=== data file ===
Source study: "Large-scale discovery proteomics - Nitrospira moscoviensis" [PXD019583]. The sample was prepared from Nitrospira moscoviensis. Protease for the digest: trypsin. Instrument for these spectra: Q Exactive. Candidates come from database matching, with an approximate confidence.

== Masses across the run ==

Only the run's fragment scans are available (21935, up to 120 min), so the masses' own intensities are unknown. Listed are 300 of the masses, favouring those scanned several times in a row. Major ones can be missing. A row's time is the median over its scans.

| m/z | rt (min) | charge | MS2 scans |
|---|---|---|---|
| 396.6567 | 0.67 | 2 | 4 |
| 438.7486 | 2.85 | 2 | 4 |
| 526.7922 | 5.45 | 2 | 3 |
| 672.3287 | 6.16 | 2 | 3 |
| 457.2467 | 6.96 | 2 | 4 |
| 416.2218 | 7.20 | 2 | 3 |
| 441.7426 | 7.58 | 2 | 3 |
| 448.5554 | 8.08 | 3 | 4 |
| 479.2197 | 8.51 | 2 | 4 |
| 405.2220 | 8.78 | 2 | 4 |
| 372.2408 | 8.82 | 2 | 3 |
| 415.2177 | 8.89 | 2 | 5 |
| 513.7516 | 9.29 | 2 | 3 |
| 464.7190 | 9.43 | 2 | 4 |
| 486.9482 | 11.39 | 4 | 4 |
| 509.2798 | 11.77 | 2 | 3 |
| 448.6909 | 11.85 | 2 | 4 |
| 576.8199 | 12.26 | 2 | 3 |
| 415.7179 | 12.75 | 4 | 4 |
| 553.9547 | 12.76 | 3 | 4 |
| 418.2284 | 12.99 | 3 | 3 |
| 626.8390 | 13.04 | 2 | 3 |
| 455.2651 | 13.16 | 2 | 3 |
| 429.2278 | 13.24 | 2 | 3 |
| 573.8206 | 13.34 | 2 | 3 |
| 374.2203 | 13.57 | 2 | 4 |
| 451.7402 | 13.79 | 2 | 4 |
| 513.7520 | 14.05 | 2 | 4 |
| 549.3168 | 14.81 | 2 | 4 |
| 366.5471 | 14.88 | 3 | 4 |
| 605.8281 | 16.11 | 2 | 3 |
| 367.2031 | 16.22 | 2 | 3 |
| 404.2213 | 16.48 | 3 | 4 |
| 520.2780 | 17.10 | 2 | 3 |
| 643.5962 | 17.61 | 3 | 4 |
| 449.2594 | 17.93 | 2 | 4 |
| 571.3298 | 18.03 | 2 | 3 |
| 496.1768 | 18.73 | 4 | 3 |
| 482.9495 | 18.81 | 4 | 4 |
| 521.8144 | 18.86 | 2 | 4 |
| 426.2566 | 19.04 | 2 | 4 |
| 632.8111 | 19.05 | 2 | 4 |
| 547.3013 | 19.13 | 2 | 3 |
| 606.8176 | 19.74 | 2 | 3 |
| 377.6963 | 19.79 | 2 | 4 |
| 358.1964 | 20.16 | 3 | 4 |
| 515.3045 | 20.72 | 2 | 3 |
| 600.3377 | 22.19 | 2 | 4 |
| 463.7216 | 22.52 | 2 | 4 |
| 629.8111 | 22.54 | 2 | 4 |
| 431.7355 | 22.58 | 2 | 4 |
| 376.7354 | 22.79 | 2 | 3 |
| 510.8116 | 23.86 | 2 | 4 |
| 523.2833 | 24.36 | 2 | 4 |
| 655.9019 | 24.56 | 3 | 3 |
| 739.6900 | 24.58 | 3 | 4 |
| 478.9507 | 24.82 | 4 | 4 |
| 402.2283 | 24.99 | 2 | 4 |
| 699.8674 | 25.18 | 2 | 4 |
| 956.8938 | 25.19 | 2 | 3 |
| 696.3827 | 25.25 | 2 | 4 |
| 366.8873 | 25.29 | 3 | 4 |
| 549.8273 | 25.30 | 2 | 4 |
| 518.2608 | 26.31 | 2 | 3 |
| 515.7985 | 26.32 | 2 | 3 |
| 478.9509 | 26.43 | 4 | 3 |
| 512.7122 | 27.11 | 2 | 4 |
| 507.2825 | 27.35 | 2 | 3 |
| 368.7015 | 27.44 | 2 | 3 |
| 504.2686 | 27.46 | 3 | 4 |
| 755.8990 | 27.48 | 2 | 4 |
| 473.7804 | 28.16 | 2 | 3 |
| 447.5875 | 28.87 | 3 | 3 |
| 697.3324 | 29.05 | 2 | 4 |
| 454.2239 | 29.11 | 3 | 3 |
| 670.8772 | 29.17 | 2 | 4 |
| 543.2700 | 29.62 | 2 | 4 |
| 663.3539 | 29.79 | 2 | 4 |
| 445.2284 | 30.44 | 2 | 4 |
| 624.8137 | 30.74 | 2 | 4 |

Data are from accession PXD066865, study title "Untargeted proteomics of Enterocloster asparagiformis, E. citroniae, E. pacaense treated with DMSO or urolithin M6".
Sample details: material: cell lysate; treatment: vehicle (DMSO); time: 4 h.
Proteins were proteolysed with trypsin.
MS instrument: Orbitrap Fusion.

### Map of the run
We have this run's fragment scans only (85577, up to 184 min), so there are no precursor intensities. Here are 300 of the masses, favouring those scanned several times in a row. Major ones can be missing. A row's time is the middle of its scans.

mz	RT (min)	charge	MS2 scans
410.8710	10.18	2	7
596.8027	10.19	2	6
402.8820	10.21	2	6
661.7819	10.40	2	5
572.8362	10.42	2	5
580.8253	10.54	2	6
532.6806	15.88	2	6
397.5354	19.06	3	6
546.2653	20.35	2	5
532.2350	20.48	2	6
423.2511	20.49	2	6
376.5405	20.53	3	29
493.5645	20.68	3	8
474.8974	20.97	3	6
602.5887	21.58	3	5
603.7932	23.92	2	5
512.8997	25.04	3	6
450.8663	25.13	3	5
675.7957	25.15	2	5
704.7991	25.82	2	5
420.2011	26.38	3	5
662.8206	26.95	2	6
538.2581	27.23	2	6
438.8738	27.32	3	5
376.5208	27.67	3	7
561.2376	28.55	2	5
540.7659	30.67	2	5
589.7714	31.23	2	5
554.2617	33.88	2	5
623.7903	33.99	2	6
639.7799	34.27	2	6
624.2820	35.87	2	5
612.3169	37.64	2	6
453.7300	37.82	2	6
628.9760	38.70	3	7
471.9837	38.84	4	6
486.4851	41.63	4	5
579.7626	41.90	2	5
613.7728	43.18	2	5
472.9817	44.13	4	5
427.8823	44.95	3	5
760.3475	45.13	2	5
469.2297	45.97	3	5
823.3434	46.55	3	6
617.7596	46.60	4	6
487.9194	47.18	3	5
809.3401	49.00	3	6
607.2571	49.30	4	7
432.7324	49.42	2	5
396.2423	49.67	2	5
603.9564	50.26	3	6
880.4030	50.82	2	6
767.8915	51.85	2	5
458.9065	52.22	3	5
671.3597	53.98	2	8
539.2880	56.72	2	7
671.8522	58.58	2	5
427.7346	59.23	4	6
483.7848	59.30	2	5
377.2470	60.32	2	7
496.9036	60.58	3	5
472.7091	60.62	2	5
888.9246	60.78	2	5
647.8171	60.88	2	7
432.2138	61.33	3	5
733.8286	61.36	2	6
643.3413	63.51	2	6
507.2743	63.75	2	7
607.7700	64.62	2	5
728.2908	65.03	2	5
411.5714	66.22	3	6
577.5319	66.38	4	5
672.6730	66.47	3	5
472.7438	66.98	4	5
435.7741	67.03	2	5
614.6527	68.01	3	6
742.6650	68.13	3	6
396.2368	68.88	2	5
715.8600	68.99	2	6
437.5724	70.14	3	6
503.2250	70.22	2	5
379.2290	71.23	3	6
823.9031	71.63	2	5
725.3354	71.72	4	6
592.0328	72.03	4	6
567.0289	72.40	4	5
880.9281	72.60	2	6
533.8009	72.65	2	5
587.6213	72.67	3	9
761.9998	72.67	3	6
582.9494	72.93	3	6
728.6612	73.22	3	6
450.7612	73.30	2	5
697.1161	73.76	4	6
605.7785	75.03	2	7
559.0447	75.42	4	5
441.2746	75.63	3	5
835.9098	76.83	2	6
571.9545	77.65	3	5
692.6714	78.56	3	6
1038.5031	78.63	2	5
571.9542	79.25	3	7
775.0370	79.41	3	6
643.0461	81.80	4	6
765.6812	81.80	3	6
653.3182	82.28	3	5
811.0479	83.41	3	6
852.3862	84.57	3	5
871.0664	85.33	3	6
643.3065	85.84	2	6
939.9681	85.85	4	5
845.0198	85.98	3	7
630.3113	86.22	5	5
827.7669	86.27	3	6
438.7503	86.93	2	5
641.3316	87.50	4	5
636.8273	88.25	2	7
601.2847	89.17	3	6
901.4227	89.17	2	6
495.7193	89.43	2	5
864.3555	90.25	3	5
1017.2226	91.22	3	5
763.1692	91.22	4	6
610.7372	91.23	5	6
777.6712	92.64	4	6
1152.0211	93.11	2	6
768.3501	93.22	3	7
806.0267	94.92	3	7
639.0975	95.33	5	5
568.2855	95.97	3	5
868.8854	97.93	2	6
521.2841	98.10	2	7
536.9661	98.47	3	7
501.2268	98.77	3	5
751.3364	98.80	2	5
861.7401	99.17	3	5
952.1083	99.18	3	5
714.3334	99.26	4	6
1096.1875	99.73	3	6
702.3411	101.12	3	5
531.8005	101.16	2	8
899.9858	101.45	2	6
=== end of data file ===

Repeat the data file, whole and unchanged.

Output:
Source study: "Large-scale discovery proteomics - Nitrospira moscoviensis" [PXD019583]. The sample was prepared from Nitrospira moscoviensis. Protease for the digest: trypsin. Instrument for these spectra: Q Exactive. Candidates come from database matching, with an approximate confidence.

== Masses across the run ==

Only the run's fragment scans are available (21935, up to 120 min), so the masses' own intensities are unknown. Listed are 300 of the masses, favouring those scanned several times in a row. Major ones can be missing. A row's time is the median over its scans.

| m/z | rt (min) | charge | MS2 scans |
|---|---|---|---|
| 396.6567 | 0.67 | 2 | 4 |
| 438.7486 | 2.85 | 2 | 4 |
| 526.7922 | 5.45 | 2 | 3 |
| 672.3287 | 6.16 | 2 | 3 |
| 457.2467 | 6.96 | 2 | 4 |
| 416.2218 | 7.20 | 2 | 3 |
| 441.7426 | 7.58 | 2 | 3 |
| 448.5554 | 8.08 | 3 | 4 |
| 479.2197 | 8.51 | 2 | 4 |
| 405.2220 | 8.78 | 2 | 4 |
| 372.2408 | 8.82 | 2 | 3 |
| 415.2177 | 8.89 | 2 | 5 |
| 513.7516 | 9.29 | 2 | 3 |
| 464.7190 | 9.43 | 2 | 4 |
| 486.9482 | 11.39 | 4 | 4 |
| 509.2798 | 11.77 | 2 | 3 |
| 448.6909 | 11.85 | 2 | 4 |
| 576.8199 | 12.26 | 2 | 3 |
| 415.7179 | 12.75 | 4 | 4 |
| 553.9547 | 12.76 | 3 | 4 |
| 418.2284 | 12.99 | 3 | 3 |
| 626.8390 | 13.04 | 2 | 3 |
| 455.2651 | 13.16 | 2 | 3 |
| 429.2278 | 13.24 | 2 | 3 |
| 573.8206 | 13.34 | 2 | 3 |
| 374.2203 | 13.57 | 2 | 4 |
| 451.7402 | 13.79 | 2 | 4 |
| 513.7520 | 14.05 | 2 | 4 |
| 549.3168 | 14.81 | 2 | 4 |
| 366.5471 | 14.88 | 3 | 4 |
| 605.8281 | 16.11 | 2 | 3 |
| 367.2031 | 16.22 | 2 | 3 |
| 404.2213 | 16.48 | 3 | 4 |
| 520.2780 | 17.10 | 2 | 3 |
| 643.5962 | 17.61 | 3 | 4 |
| 449.2594 | 17.93 | 2 | 4 |
| 571.3298 | 18.03 | 2 | 3 |
| 496.1768 | 18.73 | 4 | 3 |
| 482.9495 | 18.81 | 4 | 4 |
| 521.8144 | 18.86 | 2 | 4 |
| 426.2566 | 19.04 | 2 | 4 |
| 632.8111 | 19.05 | 2 | 4 |
| 547.3013 | 19.13 | 2 | 3 |
| 606.8176 | 19.74 | 2 | 3 |
| 377.6963 | 19.79 | 2 | 4 |
| 358.1964 | 20.16 | 3 | 4 |
| 515.3045 | 20.72 | 2 | 3 |
| 600.3377 | 22.19 | 2 | 4 |
| 463.7216 | 22.52 | 2 | 4 |
| 629.8111 | 22.54 | 2 | 4 |
| 431.7355 | 22.58 | 2 | 4 |
| 376.7354 | 22.79 | 2 | 3 |
| 510.8116 | 23.86 | 2 | 4 |
| 523.2833 | 24.36 | 2 | 4 |
| 655.9019 | 24.56 | 3 | 3 |
| 739.6900 | 24.58 | 3 | 4 |
| 478.9507 | 24.82 | 4 | 4 |
| 402.2283 | 24.99 | 2 | 4 |
| 699.8674 | 25.18 | 2 | 4 |
| 956.8938 | 25.19 | 2 | 3 |
| 696.3827 | 25.25 | 2 | 4 |
| 366.8873 | 25.29 | 3 | 4 |
| 549.8273 | 25.30 | 2 | 4 |
| 518.2608 | 26.31 | 2 | 3 |
| 515.7985 | 26.32 | 2 | 3 |
| 478.9509 | 26.43 | 4 | 3 |
| 512.7122 | 27.11 | 2 | 4 |
| 507.2825 | 27.35 | 2 | 3 |
| 368.7015 | 27.44 | 2 | 3 |
| 504.2686 | 27.46 | 3 | 4 |
| 755.8990 | 27.48 | 2 | 4 |
| 473.7804 | 28.16 | 2 | 3 |
| 447.5875 | 28.87 | 3 | 3 |
| 697.3324 | 29.05 | 2 | 4 |
| 454.2239 | 29.11 | 3 | 3 |
| 670.8772 | 29.17 | 2 | 4 |
| 543.2700 | 29.62 | 2 | 4 |
| 663.3539 | 29.79 | 2 | 4 |
| 445.2284 | 30.44 | 2 | 4 |
| 624.8137 | 30.74 | 2 | 4 |

Data are from accession PXD066865, study title "Untargeted proteomics of Enterocloster asparagiformis, E. citroniae, E. pacaense treated with DMSO or urolithin M6".
Sample details: material: cell lysate; treatment: vehicle (DMSO); time: 4 h.
Proteins were proteolysed with trypsin.
MS instrument: Orbitrap Fusion.

### Map of the run
We have this run's fragment scans only (85577, up to 184 min), so there are no precursor intensities. Here are 300 of the masses, favouring those scanned several times in a row. Major ones can be missing. A row's time is the middle of its scans.

mz	RT (min)	charge	MS2 scans
410.8710	10.18	2	7
596.8027	10.19	2	6
402.8820	10.21	2	6
661.7819	10.40	2	5
572.8362	10.42	2	5
580.8253	10.54	2	6
532.6806	15.88	2	6
397.5354	19.06	3	6
546.2653	20.35	2	5
532.2350	20.48	2	6
423.2511	20.49	2	6
376.5405	20.53	3	29
493.5645	20.68	3	8
474.8974	20.97	3	6
602.5887	21.58	3	5
603.7932	23.92	2	5
512.8997	25.04	3	6
450.8663	25.13	3	5
675.7957	25.15	2	5
704.7991	25.82	2	5
420.2011	26.38	3	5
662.8206	26.95	2	6
538.2581	27.23	2	6
438.8738	27.32	3	5
376.5208	27.67	3	7
561.2376	28.55	2	5
540.7659	30.67	2	5
589.7714	31.23	2	5
554.2617	33.88	2	5
623.7903	33.99	2	6
639.7799	34.27	2	6
624.2820	35.87	2	5
612.3169	37.64	2	6
453.7300	37.82	2	6
628.9760	38.70	3	7
471.9837	38.84	4	6
486.4851	41.63	4	5
579.7626	41.90	2	5
613.7728	43.18	2	5
472.9817	44.13	4	5
427.8823	44.95	3	5
760.3475	45.13	2	5
469.2297	45.97	3	5
823.3434	46.55	3	6
617.7596	46.60	4	6
487.9194	47.18	3	5
809.3401	49.00	3	6
607.2571	49.30	4	7
432.7324	49.42	2	5
396.2423	49.67	2	5
603.9564	50.26	3	6
880.4030	50.82	2	6
767.8915	51.85	2	5
458.9065	52.22	3	5
671.3597	53.98	2	8
539.2880	56.72	2	7
671.8522	58.58	2	5
427.7346	59.23	4	6
483.7848	59.30	2	5
377.2470	60.32	2	7
496.9036	60.58	3	5
472.7091	60.62	2	5
888.9246	60.78	2	5
647.8171	60.88	2	7
432.2138	61.33	3	5
733.8286	61.36	2	6
643.3413	63.51	2	6
507.2743	63.75	2	7
607.7700	64.62	2	5
728.2908	65.03	2	5
411.5714	66.22	3	6
577.5319	66.38	4	5
672.6730	66.47	3	5
472.7438	66.98	4	5
435.7741	67.03	2	5
614.6527	68.01	3	6
742.6650	68.13	3	6
396.2368	68.88	2	5
715.8600	68.99	2	6
437.5724	70.14	3	6
503.2250	70.22	2	5
379.2290	71.23	3	6
823.9031	71.63	2	5
725.3354	71.72	4	6
592.0328	72.03	4	6
567.0289	72.40	4	5
880.9281	72.60	2	6
533.8009	72.65	2	5
587.6213	72.67	3	9
761.9998	72.67	3	6
582.9494	72.93	3	6
728.6612	73.22	3	6
450.7612	73.30	2	5
697.1161	73.76	4	6
605.7785	75.03	2	7
559.0447	75.42	4	5
441.2746	75.63	3	5
835.9098	76.83	2	6
571.9545	77.65	3	5
692.6714	78.56	3	6
1038.5031	78.63	2	5
571.9542	79.25	3	7
775.0370	79.41	3	6
643.0461	81.80	4	6
765.6812	81.80	3	6
653.3182	82.28	3	5
811.0479	83.41	3	6
852.3862	84.57	3	5
871.0664	85.33	3	6
643.3065	85.84	2	6
939.9681	85.85	4	5
845.0198	85.98	3	7
630.3113	86.22	5	5
827.7669	86.27	3	6
438.7503	86.93	2	5
641.3316	87.50	4	5
636.8273	88.25	2	7
601.2847	89.17	3	6
901.4227	89.17	2	6
495.7193	89.43	2	5
864.3555	90.25	3	5
1017.2226	91.22	3	5
763.1692	91.22	4	6
610.7372	91.23	5	6
777.6712	92.64	4	6
1152.0211	93.11	2	6
768.3501	93.22	3	7
806.0267	94.92	3	7
639.0975	95.33	5	5
568.2855	95.97	3	5
868.8854	97.93	2	6
521.2841	98.10	2	7
536.9661	98.47	3	7
501.2268	98.77	3	5
751.3364	98.80	2	5
861.7401	99.17	3	5
952.1083	99.18	3	5
714.3334	99.26	4	6
1096.1875	99.73	3	6
702.3411	101.12	3	5
531.8005	101.16	2	8
899.9858	101.45	2	6